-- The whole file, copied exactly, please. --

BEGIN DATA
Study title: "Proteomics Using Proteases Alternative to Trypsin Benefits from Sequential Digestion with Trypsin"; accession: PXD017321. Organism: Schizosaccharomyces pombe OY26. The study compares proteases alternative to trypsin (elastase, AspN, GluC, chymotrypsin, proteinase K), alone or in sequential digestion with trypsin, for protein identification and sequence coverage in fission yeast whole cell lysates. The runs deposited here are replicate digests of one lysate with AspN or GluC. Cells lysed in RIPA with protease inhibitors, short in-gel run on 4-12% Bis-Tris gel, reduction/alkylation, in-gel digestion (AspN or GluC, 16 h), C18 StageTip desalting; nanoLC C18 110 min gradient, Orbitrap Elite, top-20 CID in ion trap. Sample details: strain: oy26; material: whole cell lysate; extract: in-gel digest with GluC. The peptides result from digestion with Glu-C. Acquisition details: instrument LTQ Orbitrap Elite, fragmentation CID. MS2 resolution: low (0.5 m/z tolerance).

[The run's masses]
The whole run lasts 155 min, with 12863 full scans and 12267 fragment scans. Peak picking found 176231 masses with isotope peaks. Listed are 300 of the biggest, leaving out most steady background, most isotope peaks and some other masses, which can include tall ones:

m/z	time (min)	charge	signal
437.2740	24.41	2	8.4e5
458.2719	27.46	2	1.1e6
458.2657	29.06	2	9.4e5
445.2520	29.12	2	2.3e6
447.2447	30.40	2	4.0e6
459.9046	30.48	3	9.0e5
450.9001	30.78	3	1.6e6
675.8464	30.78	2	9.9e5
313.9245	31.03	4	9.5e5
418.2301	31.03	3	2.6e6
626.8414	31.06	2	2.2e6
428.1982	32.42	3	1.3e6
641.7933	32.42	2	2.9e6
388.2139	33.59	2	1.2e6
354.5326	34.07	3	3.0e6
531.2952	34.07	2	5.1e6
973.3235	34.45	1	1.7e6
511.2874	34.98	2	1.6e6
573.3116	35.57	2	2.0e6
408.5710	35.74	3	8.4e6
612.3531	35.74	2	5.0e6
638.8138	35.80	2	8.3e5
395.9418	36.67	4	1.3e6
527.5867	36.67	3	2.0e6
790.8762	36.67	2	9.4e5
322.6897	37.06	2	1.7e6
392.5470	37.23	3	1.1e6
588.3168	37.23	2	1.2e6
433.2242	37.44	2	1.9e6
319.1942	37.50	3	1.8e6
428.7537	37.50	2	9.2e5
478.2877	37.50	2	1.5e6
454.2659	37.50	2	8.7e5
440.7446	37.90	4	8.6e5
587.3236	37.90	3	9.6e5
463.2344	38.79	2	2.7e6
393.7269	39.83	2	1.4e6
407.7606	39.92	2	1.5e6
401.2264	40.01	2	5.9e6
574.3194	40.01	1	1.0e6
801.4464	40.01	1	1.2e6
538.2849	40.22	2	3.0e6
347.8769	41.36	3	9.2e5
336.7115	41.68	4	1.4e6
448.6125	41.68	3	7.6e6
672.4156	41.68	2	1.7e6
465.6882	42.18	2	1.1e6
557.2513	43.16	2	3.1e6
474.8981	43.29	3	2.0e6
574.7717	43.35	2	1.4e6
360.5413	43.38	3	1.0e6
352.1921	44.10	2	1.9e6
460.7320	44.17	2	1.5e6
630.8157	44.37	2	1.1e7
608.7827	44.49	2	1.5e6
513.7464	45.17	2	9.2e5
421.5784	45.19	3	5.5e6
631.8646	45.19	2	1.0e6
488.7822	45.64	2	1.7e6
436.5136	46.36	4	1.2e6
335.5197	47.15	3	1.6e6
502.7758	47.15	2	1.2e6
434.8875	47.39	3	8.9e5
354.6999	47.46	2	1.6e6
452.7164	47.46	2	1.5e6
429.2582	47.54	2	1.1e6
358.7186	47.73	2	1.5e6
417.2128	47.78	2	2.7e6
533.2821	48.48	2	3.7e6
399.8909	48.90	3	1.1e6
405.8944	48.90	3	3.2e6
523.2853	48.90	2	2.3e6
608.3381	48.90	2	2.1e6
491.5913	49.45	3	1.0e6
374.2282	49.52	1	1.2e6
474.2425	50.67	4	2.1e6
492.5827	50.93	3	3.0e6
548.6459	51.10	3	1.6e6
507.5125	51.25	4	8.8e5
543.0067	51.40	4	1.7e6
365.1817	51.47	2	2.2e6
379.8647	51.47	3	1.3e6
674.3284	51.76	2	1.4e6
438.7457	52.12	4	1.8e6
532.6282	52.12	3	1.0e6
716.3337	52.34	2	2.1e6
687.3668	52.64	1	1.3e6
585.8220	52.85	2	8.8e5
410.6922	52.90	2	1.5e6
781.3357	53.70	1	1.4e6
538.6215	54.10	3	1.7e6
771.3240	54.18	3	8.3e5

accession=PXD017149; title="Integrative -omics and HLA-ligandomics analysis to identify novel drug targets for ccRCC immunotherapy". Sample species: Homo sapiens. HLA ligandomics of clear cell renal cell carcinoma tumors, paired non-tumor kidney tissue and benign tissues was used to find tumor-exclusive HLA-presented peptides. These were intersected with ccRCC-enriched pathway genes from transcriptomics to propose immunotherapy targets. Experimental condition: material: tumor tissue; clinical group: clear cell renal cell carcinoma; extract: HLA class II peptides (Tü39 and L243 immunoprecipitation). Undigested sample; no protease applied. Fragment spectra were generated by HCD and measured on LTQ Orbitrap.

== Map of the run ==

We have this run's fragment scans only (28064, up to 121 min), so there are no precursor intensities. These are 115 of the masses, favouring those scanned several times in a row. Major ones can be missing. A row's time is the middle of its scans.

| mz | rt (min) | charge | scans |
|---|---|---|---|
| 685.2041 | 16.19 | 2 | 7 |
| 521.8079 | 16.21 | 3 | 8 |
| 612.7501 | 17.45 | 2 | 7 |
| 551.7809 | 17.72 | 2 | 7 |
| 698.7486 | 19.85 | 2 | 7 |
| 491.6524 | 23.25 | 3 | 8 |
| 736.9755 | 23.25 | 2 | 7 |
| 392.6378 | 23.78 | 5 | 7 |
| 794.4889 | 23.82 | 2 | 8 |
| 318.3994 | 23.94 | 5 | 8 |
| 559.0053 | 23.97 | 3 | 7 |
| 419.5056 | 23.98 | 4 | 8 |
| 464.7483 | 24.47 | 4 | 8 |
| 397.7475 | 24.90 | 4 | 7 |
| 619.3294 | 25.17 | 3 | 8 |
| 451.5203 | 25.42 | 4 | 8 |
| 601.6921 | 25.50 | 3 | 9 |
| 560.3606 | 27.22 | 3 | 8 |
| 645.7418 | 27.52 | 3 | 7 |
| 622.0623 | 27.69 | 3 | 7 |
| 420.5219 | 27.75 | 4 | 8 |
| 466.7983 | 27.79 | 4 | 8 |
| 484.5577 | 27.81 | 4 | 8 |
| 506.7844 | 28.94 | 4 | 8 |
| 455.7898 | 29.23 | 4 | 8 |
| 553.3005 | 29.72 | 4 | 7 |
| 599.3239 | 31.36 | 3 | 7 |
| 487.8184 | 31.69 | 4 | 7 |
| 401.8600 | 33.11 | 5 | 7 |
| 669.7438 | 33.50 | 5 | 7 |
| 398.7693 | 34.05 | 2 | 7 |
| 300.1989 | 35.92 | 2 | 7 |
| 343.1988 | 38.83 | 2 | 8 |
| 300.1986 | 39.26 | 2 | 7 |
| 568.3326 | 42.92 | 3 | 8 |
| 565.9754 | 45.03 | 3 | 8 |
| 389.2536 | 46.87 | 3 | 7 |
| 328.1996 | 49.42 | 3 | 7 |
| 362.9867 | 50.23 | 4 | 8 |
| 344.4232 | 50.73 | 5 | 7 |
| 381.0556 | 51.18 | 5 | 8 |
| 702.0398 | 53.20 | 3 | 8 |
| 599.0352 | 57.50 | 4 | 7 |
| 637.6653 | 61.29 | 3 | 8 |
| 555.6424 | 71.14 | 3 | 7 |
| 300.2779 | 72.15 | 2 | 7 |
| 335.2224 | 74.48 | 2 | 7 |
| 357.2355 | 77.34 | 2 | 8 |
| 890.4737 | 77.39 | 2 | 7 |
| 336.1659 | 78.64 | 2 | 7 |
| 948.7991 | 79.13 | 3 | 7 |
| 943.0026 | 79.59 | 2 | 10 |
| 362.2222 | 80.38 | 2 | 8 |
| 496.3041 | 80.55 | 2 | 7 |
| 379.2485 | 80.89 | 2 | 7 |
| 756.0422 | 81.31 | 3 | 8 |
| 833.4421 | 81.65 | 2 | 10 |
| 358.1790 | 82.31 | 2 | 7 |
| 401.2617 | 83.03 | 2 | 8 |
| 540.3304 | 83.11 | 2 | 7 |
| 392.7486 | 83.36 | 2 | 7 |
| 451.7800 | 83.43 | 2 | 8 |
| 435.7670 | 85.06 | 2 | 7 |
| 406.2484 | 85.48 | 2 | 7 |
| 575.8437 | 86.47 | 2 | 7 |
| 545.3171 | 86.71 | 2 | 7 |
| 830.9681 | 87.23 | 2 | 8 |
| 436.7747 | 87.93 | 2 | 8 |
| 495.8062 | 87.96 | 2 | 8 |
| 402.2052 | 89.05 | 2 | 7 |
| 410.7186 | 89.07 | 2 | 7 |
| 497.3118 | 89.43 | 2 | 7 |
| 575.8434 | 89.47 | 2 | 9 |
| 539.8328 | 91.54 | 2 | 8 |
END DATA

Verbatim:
Study title: "Proteomics Using Proteases Alternative to Trypsin Benefits from Sequential Digestion with Trypsin"; accession: PXD017321. Organism: Schizosaccharomyces pombe OY26. The study compares proteases alternative to trypsin (elastase, AspN, GluC, chymotrypsin, proteinase K), alone or in sequential digestion with trypsin, for protein identification and sequence coverage in fission yeast whole cell lysates. The runs deposited here are replicate digests of one lysate with AspN or GluC. Cells lysed in RIPA with protease inhibitors, short in-gel run on 4-12% Bis-Tris gel, reduction/alkylation, in-gel digestion (AspN or GluC, 16 h), C18 StageTip desalting; nanoLC C18 110 min gradient, Orbitrap Elite, top-20 CID in ion trap. Sample details: strain: oy26; material: whole cell lysate; extract: in-gel digest with GluC. The peptides result from digestion with Glu-C. Acquisition details: instrument LTQ Orbitrap Elite, fragmentation CID. MS2 resolution: low (0.5 m/z tolerance).

[The run's masses]
The whole run lasts 155 min, with 12863 full scans and 12267 fragment scans. Peak picking found 176231 masses with isotope peaks. Listed are 300 of the biggest, leaving out most steady background, most isotope peaks and some other masses, which can include tall ones:

m/z	time (min)	charge	signal
437.2740	24.41	2	8.4e5
458.2719	27.46	2	1.1e6
458.2657	29.06	2	9.4e5
445.2520	29.12	2	2.3e6
447.2447	30.40	2	4.0e6
459.9046	30.48	3	9.0e5
450.9001	30.78	3	1.6e6
675.8464	30.78	2	9.9e5
313.9245	31.03	4	9.5e5
418.2301	31.03	3	2.6e6
626.8414	31.06	2	2.2e6
428.1982	32.42	3	1.3e6
641.7933	32.42	2	2.9e6
388.2139	33.59	2	1.2e6
354.5326	34.07	3	3.0e6
531.2952	34.07	2	5.1e6
973.3235	34.45	1	1.7e6
511.2874	34.98	2	1.6e6
573.3116	35.57	2	2.0e6
408.5710	35.74	3	8.4e6
612.3531	35.74	2	5.0e6
638.8138	35.80	2	8.3e5
395.9418	36.67	4	1.3e6
527.5867	36.67	3	2.0e6
790.8762	36.67	2	9.4e5
322.6897	37.06	2	1.7e6
392.5470	37.23	3	1.1e6
588.3168	37.23	2	1.2e6
433.2242	37.44	2	1.9e6
319.1942	37.50	3	1.8e6
428.7537	37.50	2	9.2e5
478.2877	37.50	2	1.5e6
454.2659	37.50	2	8.7e5
440.7446	37.90	4	8.6e5
587.3236	37.90	3	9.6e5
463.2344	38.79	2	2.7e6
393.7269	39.83	2	1.4e6
407.7606	39.92	2	1.5e6
401.2264	40.01	2	5.9e6
574.3194	40.01	1	1.0e6
801.4464	40.01	1	1.2e6
538.2849	40.22	2	3.0e6
347.8769	41.36	3	9.2e5
336.7115	41.68	4	1.4e6
448.6125	41.68	3	7.6e6
672.4156	41.68	2	1.7e6
465.6882	42.18	2	1.1e6
557.2513	43.16	2	3.1e6
474.8981	43.29	3	2.0e6
574.7717	43.35	2	1.4e6
360.5413	43.38	3	1.0e6
352.1921	44.10	2	1.9e6
460.7320	44.17	2	1.5e6
630.8157	44.37	2	1.1e7
608.7827	44.49	2	1.5e6
513.7464	45.17	2	9.2e5
421.5784	45.19	3	5.5e6
631.8646	45.19	2	1.0e6
488.7822	45.64	2	1.7e6
436.5136	46.36	4	1.2e6
335.5197	47.15	3	1.6e6
502.7758	47.15	2	1.2e6
434.8875	47.39	3	8.9e5
354.6999	47.46	2	1.6e6
452.7164	47.46	2	1.5e6
429.2582	47.54	2	1.1e6
358.7186	47.73	2	1.5e6
417.2128	47.78	2	2.7e6
533.2821	48.48	2	3.7e6
399.8909	48.90	3	1.1e6
405.8944	48.90	3	3.2e6
523.2853	48.90	2	2.3e6
608.3381	48.90	2	2.1e6
491.5913	49.45	3	1.0e6
374.2282	49.52	1	1.2e6
474.2425	50.67	4	2.1e6
492.5827	50.93	3	3.0e6
548.6459	51.10	3	1.6e6
507.5125	51.25	4	8.8e5
543.0067	51.40	4	1.7e6
365.1817	51.47	2	2.2e6
379.8647	51.47	3	1.3e6
674.3284	51.76	2	1.4e6
438.7457	52.12	4	1.8e6
532.6282	52.12	3	1.0e6
716.3337	52.34	2	2.1e6
687.3668	52.64	1	1.3e6
585.8220	52.85	2	8.8e5
410.6922	52.90	2	1.5e6
781.3357	53.70	1	1.4e6
538.6215	54.10	3	1.7e6
771.3240	54.18	3	8.3e5

accession=PXD017149; title="Integrative -omics and HLA-ligandomics analysis to identify novel drug targets for ccRCC immunotherapy". Sample species: Homo sapiens. HLA ligandomics of clear cell renal cell carcinoma tumors, paired non-tumor kidney tissue and benign tissues was used to find tumor-exclusive HLA-presented peptides. These were intersected with ccRCC-enriched pathway genes from transcriptomics to propose immunotherapy targets. Experimental condition: material: tumor tissue; clinical group: clear cell renal cell carcinoma; extract: HLA class II peptides (Tü39 and L243 immunoprecipitation). Undigested sample; no protease applied. Fragment spectra were generated by HCD and measured on LTQ Orbitrap.

== Map of the run ==

We have this run's fragment scans only (28064, up to 121 min), so there are no precursor intensities. These are 115 of the masses, favouring those scanned several times in a row. Major ones can be missing. A row's time is the middle of its scans.

| mz | rt (min) | charge | scans |
|---|---|---|---|
| 685.2041 | 16.19 | 2 | 7 |
| 521.8079 | 16.21 | 3 | 8 |
| 612.7501 | 17.45 | 2 | 7 |
| 551.7809 | 17.72 | 2 | 7 |
| 698.7486 | 19.85 | 2 | 7 |
| 491.6524 | 23.25 | 3 | 8 |
| 736.9755 | 23.25 | 2 | 7 |
| 392.6378 | 23.78 | 5 | 7 |
| 794.4889 | 23.82 | 2 | 8 |
| 318.3994 | 23.94 | 5 | 8 |
| 559.0053 | 23.97 | 3 | 7 |
| 419.5056 | 23.98 | 4 | 8 |
| 464.7483 | 24.47 | 4 | 8 |
| 397.7475 | 24.90 | 4 | 7 |
| 619.3294 | 25.17 | 3 | 8 |
| 451.5203 | 25.42 | 4 | 8 |
| 601.6921 | 25.50 | 3 | 9 |
| 560.3606 | 27.22 | 3 | 8 |
| 645.7418 | 27.52 | 3 | 7 |
| 622.0623 | 27.69 | 3 | 7 |
| 420.5219 | 27.75 | 4 | 8 |
| 466.7983 | 27.79 | 4 | 8 |
| 484.5577 | 27.81 | 4 | 8 |
| 506.7844 | 28.94 | 4 | 8 |
| 455.7898 | 29.23 | 4 | 8 |
| 553.3005 | 29.72 | 4 | 7 |
| 599.3239 | 31.36 | 3 | 7 |
| 487.8184 | 31.69 | 4 | 7 |
| 401.8600 | 33.11 | 5 | 7 |
| 669.7438 | 33.50 | 5 | 7 |
| 398.7693 | 34.05 | 2 | 7 |
| 300.1989 | 35.92 | 2 | 7 |
| 343.1988 | 38.83 | 2 | 8 |
| 300.1986 | 39.26 | 2 | 7 |
| 568.3326 | 42.92 | 3 | 8 |
| 565.9754 | 45.03 | 3 | 8 |
| 389.2536 | 46.87 | 3 | 7 |
| 328.1996 | 49.42 | 3 | 7 |
| 362.9867 | 50.23 | 4 | 8 |
| 344.4232 | 50.73 | 5 | 7 |
| 381.0556 | 51.18 | 5 | 8 |
| 702.0398 | 53.20 | 3 | 8 |
| 599.0352 | 57.50 | 4 | 7 |
| 637.6653 | 61.29 | 3 | 8 |
| 555.6424 | 71.14 | 3 | 7 |
| 300.2779 | 72.15 | 2 | 7 |
| 335.2224 | 74.48 | 2 | 7 |
| 357.2355 | 77.34 | 2 | 8 |
| 890.4737 | 77.39 | 2 | 7 |
| 336.1659 | 78.64 | 2 | 7 |
| 948.7991 | 79.13 | 3 | 7 |
| 943.0026 | 79.59 | 2 | 10 |
| 362.2222 | 80.38 | 2 | 8 |
| 496.3041 | 80.55 | 2 | 7 |
| 379.2485 | 80.89 | 2 | 7 |
| 756.0422 | 81.31 | 3 | 8 |
| 833.4421 | 81.65 | 2 | 10 |
| 358.1790 | 82.31 | 2 | 7 |
| 401.2617 | 83.03 | 2 | 8 |
| 540.3304 | 83.11 | 2 | 7 |
| 392.7486 | 83.36 | 2 | 7 |
| 451.7800 | 83.43 | 2 | 8 |
| 435.7670 | 85.06 | 2 | 7 |
| 406.2484 | 85.48 | 2 | 7 |
| 575.8437 | 86.47 | 2 | 7 |
| 545.3171 | 86.71 | 2 | 7 |
| 830.9681 | 87.23 | 2 | 8 |
| 436.7747 | 87.93 | 2 | 8 |
| 495.8062 | 87.96 | 2 | 8 |
| 402.2052 | 89.05 | 2 | 7 |
| 410.7186 | 89.07 | 2 | 7 |
| 497.3118 | 89.43 | 2 | 7 |
| 575.8434 | 89.47 | 2 | 9 |
| 539.8328 | 91.54 | 2 | 8 |